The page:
St. Mary’s Implants Area’s First Next-Generation Heart Defibrillator

A new, life-saving device is now available at St. Mary’s Hospital in Athens for people at risk of sudden cardiac arrest – a condition in which the heart abruptly stops beating, leading to death or disability if the heart cannot be restarted quickly.

In a 60-minute procedure performed today in St. Mary’s Cardiac Catheterization Laboratory, cardiologist John Layher, M.D., implanted the area’s first S-ICD cardiac defibrillator, a miniature electronic device created by Boston Scientific and recently approved by the FDA for general use.

“S-ICD” stands for subcutaneous implantable cardioverter defibrillator. Defibrillators restart the heart by passing a powerful electric shock through it. External defibrillators are often shown in movies and on TV, shocking people back to life. Implantable defibrillators do the same thing, but they are tiny, implanted under the skin, and ready to rescue the patient within seconds 24 hours a day, 7 days a week.

Louise Condron, center, recipient of Athens’ first S-ICD implantable cardiac defibrillator, poses with the implanting cardiologist John Layher, M.D., left, and her primary cardiologist, Clay Chappell, M.D., right, prior to her procedure Monday.

Louise Condron, center, recipient of Athens’ first S-ICD implantable cardiac defibrillator, poses with the implanting cardiologist John Layher, M.D., left, and her primary cardiologist, Clay Chappell, M.D., right, prior to her procedure Monday.

Like other implantable defibrillators, the S-ICD detects when the heart’s main pumping chambers – the ventricles – develop a dangerous rhythm or stop beating altogether. It then automatically delivers a powerful electrical shock to re-start the heart.

Unlike current implantable defibrillator models, the S-ICD does this without any electrical wires – known as leads – going directly into the heart or through blood vessels leading to the heart. Instead, an electrode is placed under the skin next to the breastbone, making the device safer and more durable.

“The advantages of this system are primarily that there are no leads placed into the heart,” said Dr. Layher, a board-certified cardiologist with Oconee Heart and Vascular Center and a specialist in cardiac devices. “Most of the failures of ICD systems are related to wear and tear on the leads. This eliminates that concern.”

Dr. Layher, who also implanted the first ICD in Athens in 2003, went on to say, “It is exciting for me to also be the first to implant this new generation of medical devices here at St. Mary’s.  Our goal is to be on the forefront of bringing the highest quality of cardiac care to patients in the Athens area.”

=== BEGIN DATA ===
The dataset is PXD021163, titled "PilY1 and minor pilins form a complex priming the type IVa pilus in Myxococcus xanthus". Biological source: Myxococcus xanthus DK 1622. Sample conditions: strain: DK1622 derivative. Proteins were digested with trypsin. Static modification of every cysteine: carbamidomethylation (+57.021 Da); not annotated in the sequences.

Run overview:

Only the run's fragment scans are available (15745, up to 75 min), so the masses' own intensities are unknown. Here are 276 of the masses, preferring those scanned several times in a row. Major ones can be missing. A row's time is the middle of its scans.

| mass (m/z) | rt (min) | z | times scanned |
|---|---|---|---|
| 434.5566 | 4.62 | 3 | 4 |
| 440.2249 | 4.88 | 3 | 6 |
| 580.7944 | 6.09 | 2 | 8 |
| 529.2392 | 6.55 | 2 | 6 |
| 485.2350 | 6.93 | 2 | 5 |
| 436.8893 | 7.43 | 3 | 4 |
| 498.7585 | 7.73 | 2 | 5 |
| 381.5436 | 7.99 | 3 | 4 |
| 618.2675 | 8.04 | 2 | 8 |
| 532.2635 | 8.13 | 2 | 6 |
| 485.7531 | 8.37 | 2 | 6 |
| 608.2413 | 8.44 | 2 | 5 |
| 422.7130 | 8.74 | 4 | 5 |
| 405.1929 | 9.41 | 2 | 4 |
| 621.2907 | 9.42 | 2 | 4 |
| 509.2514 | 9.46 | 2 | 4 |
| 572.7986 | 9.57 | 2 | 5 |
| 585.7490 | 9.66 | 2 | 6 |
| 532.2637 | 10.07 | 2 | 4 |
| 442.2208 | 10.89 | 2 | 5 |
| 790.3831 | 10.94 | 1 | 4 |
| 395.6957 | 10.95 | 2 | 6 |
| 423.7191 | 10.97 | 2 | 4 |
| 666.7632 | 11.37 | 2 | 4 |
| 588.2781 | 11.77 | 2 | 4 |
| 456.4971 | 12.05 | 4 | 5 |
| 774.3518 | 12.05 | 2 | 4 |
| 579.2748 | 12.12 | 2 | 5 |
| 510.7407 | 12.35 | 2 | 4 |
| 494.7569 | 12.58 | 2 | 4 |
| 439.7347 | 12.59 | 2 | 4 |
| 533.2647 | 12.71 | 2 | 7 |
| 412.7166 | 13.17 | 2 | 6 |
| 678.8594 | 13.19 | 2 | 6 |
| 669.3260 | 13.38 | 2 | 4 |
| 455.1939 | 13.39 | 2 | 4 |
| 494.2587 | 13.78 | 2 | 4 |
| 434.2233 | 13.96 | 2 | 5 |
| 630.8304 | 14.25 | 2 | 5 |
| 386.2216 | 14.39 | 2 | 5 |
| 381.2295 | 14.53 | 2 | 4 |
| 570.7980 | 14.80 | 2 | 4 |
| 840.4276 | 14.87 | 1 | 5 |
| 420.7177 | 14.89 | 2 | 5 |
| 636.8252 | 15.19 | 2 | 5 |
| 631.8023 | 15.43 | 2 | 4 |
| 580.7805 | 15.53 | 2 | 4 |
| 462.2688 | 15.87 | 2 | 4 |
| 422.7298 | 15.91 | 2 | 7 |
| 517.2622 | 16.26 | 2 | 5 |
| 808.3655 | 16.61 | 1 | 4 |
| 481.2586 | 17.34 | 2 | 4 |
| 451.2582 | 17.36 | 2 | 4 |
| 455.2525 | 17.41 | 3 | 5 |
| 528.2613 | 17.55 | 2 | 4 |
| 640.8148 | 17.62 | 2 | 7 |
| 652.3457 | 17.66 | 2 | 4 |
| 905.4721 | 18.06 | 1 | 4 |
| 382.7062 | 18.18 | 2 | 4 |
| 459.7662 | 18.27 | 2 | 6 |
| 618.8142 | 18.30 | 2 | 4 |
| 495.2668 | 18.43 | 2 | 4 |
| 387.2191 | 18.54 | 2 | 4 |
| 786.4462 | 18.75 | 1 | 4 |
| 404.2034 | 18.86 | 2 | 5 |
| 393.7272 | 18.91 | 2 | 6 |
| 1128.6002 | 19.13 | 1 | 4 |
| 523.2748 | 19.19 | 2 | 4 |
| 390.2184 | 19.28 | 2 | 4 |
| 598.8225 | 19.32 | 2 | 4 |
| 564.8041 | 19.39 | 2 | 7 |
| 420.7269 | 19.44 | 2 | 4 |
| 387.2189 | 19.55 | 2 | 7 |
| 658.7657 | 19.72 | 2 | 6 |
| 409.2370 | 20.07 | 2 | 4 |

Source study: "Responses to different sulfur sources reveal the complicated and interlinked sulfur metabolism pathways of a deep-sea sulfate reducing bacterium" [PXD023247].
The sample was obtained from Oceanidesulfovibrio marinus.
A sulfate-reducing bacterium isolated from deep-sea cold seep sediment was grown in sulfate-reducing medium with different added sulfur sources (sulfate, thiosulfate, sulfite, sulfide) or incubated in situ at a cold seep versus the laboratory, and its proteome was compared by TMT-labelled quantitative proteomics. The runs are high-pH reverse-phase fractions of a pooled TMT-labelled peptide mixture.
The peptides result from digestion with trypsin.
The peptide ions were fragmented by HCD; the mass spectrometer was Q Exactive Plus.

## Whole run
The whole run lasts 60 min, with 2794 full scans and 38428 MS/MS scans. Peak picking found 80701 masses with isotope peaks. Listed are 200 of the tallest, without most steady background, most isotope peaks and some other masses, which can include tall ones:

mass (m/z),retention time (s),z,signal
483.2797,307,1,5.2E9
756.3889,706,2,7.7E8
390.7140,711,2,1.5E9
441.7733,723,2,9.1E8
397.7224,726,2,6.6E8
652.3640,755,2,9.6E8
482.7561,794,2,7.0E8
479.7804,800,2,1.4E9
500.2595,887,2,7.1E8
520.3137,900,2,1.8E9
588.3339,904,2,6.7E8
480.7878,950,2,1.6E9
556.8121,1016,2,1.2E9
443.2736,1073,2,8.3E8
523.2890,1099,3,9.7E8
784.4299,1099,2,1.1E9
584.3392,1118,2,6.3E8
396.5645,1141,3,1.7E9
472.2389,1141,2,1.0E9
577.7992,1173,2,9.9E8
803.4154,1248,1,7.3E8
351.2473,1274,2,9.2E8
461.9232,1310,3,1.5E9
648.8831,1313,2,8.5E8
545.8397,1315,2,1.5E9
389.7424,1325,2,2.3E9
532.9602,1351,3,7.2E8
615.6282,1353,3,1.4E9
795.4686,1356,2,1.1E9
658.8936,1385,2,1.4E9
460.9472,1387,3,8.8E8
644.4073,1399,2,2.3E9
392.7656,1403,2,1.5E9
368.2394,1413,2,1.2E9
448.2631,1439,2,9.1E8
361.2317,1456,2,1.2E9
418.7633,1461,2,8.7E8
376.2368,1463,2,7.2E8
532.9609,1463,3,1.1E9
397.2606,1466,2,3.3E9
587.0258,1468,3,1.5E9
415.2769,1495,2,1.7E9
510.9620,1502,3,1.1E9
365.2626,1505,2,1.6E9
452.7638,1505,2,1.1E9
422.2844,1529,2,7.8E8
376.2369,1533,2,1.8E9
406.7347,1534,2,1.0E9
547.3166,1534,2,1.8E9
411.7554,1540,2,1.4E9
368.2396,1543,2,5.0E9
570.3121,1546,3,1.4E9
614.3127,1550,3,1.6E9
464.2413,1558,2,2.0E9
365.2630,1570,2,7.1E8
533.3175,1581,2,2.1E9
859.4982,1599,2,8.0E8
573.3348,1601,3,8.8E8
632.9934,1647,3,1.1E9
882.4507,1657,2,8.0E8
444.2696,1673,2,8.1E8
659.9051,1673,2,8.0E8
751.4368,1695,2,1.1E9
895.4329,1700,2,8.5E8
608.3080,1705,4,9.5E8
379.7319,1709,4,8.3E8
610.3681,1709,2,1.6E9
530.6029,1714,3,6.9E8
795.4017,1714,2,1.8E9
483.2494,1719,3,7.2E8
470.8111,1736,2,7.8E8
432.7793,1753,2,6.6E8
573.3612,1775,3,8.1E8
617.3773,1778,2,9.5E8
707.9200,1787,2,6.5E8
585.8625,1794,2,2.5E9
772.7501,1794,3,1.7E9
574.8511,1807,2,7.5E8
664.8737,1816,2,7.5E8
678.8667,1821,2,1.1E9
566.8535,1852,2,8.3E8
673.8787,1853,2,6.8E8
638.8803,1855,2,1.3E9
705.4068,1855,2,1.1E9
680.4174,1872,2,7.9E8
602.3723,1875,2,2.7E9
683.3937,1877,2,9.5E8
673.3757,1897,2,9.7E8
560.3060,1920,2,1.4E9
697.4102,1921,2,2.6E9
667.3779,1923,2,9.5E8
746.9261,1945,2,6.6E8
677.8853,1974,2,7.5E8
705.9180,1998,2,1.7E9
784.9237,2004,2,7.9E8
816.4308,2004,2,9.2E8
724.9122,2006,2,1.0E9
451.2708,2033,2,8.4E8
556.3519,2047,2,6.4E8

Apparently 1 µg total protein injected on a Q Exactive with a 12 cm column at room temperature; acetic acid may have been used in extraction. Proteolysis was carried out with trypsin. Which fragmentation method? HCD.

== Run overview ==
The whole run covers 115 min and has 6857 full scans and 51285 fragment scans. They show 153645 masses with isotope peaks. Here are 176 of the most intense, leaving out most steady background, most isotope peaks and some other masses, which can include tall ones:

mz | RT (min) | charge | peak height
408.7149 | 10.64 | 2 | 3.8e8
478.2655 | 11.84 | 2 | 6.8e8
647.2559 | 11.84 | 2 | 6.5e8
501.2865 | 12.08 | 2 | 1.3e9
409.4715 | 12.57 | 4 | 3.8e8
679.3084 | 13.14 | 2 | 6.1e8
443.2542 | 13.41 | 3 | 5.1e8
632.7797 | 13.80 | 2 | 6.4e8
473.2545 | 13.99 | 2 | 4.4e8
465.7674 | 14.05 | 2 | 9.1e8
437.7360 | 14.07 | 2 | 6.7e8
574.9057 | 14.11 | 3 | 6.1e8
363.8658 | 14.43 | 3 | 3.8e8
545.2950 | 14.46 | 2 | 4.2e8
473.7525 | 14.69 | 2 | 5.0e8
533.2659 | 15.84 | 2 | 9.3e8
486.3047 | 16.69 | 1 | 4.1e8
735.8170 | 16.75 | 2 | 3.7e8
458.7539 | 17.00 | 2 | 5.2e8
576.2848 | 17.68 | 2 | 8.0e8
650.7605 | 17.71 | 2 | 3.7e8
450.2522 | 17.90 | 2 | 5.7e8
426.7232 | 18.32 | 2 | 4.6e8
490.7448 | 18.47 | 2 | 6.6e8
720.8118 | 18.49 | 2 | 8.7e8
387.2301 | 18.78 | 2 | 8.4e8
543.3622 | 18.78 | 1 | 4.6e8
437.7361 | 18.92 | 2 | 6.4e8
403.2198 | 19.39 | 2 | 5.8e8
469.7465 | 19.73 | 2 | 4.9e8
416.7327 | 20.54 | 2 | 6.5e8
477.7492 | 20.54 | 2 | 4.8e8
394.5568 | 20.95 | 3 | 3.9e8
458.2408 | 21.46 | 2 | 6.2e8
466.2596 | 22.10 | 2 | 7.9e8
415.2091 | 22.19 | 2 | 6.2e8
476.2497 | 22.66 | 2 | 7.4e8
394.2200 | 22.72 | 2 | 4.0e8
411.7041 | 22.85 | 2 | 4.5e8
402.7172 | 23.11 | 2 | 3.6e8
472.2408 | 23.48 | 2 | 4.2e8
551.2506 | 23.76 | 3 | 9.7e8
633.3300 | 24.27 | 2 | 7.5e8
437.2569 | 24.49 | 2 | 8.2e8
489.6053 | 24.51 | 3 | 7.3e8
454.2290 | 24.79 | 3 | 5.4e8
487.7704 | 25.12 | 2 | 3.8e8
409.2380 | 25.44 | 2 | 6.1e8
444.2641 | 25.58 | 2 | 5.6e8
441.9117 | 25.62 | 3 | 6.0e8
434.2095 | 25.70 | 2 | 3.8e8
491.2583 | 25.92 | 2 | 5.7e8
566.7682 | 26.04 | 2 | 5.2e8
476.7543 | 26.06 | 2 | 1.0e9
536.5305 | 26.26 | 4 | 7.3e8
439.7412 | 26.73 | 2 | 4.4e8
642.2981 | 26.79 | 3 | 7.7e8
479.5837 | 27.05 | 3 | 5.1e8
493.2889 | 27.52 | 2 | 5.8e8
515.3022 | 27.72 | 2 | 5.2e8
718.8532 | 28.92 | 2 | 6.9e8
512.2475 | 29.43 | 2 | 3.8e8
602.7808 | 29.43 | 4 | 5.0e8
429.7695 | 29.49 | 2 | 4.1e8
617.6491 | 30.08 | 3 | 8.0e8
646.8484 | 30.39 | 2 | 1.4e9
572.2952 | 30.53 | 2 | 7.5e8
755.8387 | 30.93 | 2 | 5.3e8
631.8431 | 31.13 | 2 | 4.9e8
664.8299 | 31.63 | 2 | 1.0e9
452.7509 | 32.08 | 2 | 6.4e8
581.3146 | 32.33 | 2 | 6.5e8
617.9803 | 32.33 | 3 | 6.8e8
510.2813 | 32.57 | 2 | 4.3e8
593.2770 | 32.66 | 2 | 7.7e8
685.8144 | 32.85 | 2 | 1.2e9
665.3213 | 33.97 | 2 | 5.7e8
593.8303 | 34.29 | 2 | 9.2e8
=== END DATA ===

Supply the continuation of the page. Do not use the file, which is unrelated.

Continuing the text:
The recipient of Athens’ first S-ICD, Louise Condron of Bogart, received the device after complications of congestive heart failure sent her to St. Mary’s last fall, feeling weak and struggling to breathe. As part of her diagnosis and treatment, her primary cardiologist, Clay Chappell, M.D., conducted a cardiac catheterization study to look for blockages in her coronary arteries that might put her at risk of a heart attack.

“He only found one little blockage,” Mrs. Condron said. But he recognized that her heart was dangerously weak, putting her at high risk of ventricular tachycardia or fibrillation. In this condition, the muscles of the ventricles twitch or quiver without squeezing the chambers and pumping blood effectively. Dr. Chappell referred her to Dr. Layher for implantation of an ICD.

A retired businesswoman – Louise and her husband, Ronnie, ran several businesses in the Athens area over the years, including Burman Printing, Good Buddy Radio, and Martel’s Restaurant – she set out to do her homework. She soon found an article about Boston Scientific’s S-ICD device and took it with her when she went to see Dr. Layher.

“As it happened, that was the one he wanted to implant for me,” she said.

She has no illusions about how it works. “If your heart stops beating, it shocks the fool out of you, “ she said. “But with my heart being so weak, it’s something I really need, and I like the idea that it doesn’t require putting wires into my heart.”

The procedure, which required less than an hour to perform, consisted of implanting the main portion of the device just under the skin of the chest near the left arm.  The second part of the device was then tunneled under the skin across the chest and upward alongside the breastbone.  No portion of the device actually sits inside the chest cavity, but rather outside the rib cage.

“The procedure went as planned,” Dr. Layher said Monday afternoon. “Now, she has a potentially life-saving device monitoring her heart rate every second of the day and night, ready to instantly administer a shock that can stop fibrillation and restore normal sinus rhythm.”

Dr. Layher notes that the S-ICD is useful for a wide range of people who are at risk of sudden cardiac arrest.

“For example, it may be a good option for a young person who needs a defibrillator but not a pacemaker,” he said. “When we start placing leads in the heart at a young age, and later some of those leads fail, we have to extract them or insert new leads and leave the old ones in place. Neither of those options is ideal. Leads can become infected or sometimes even cause perforation of the heart. Removing them is dangerous and requires transfer to a tertiary center. In good hands, the chances of death are 1-2 percent to extract leads. Having access to a device that does not require us to implant leads in the heart is an important step forward.”

If you would like more information about the S-ICD implantable defibrillator, contact Oconee Heart and Vascular Center at 706.389.3440 or visit http://www.bostonscientific.com/s-icd/clinical-evidence.html.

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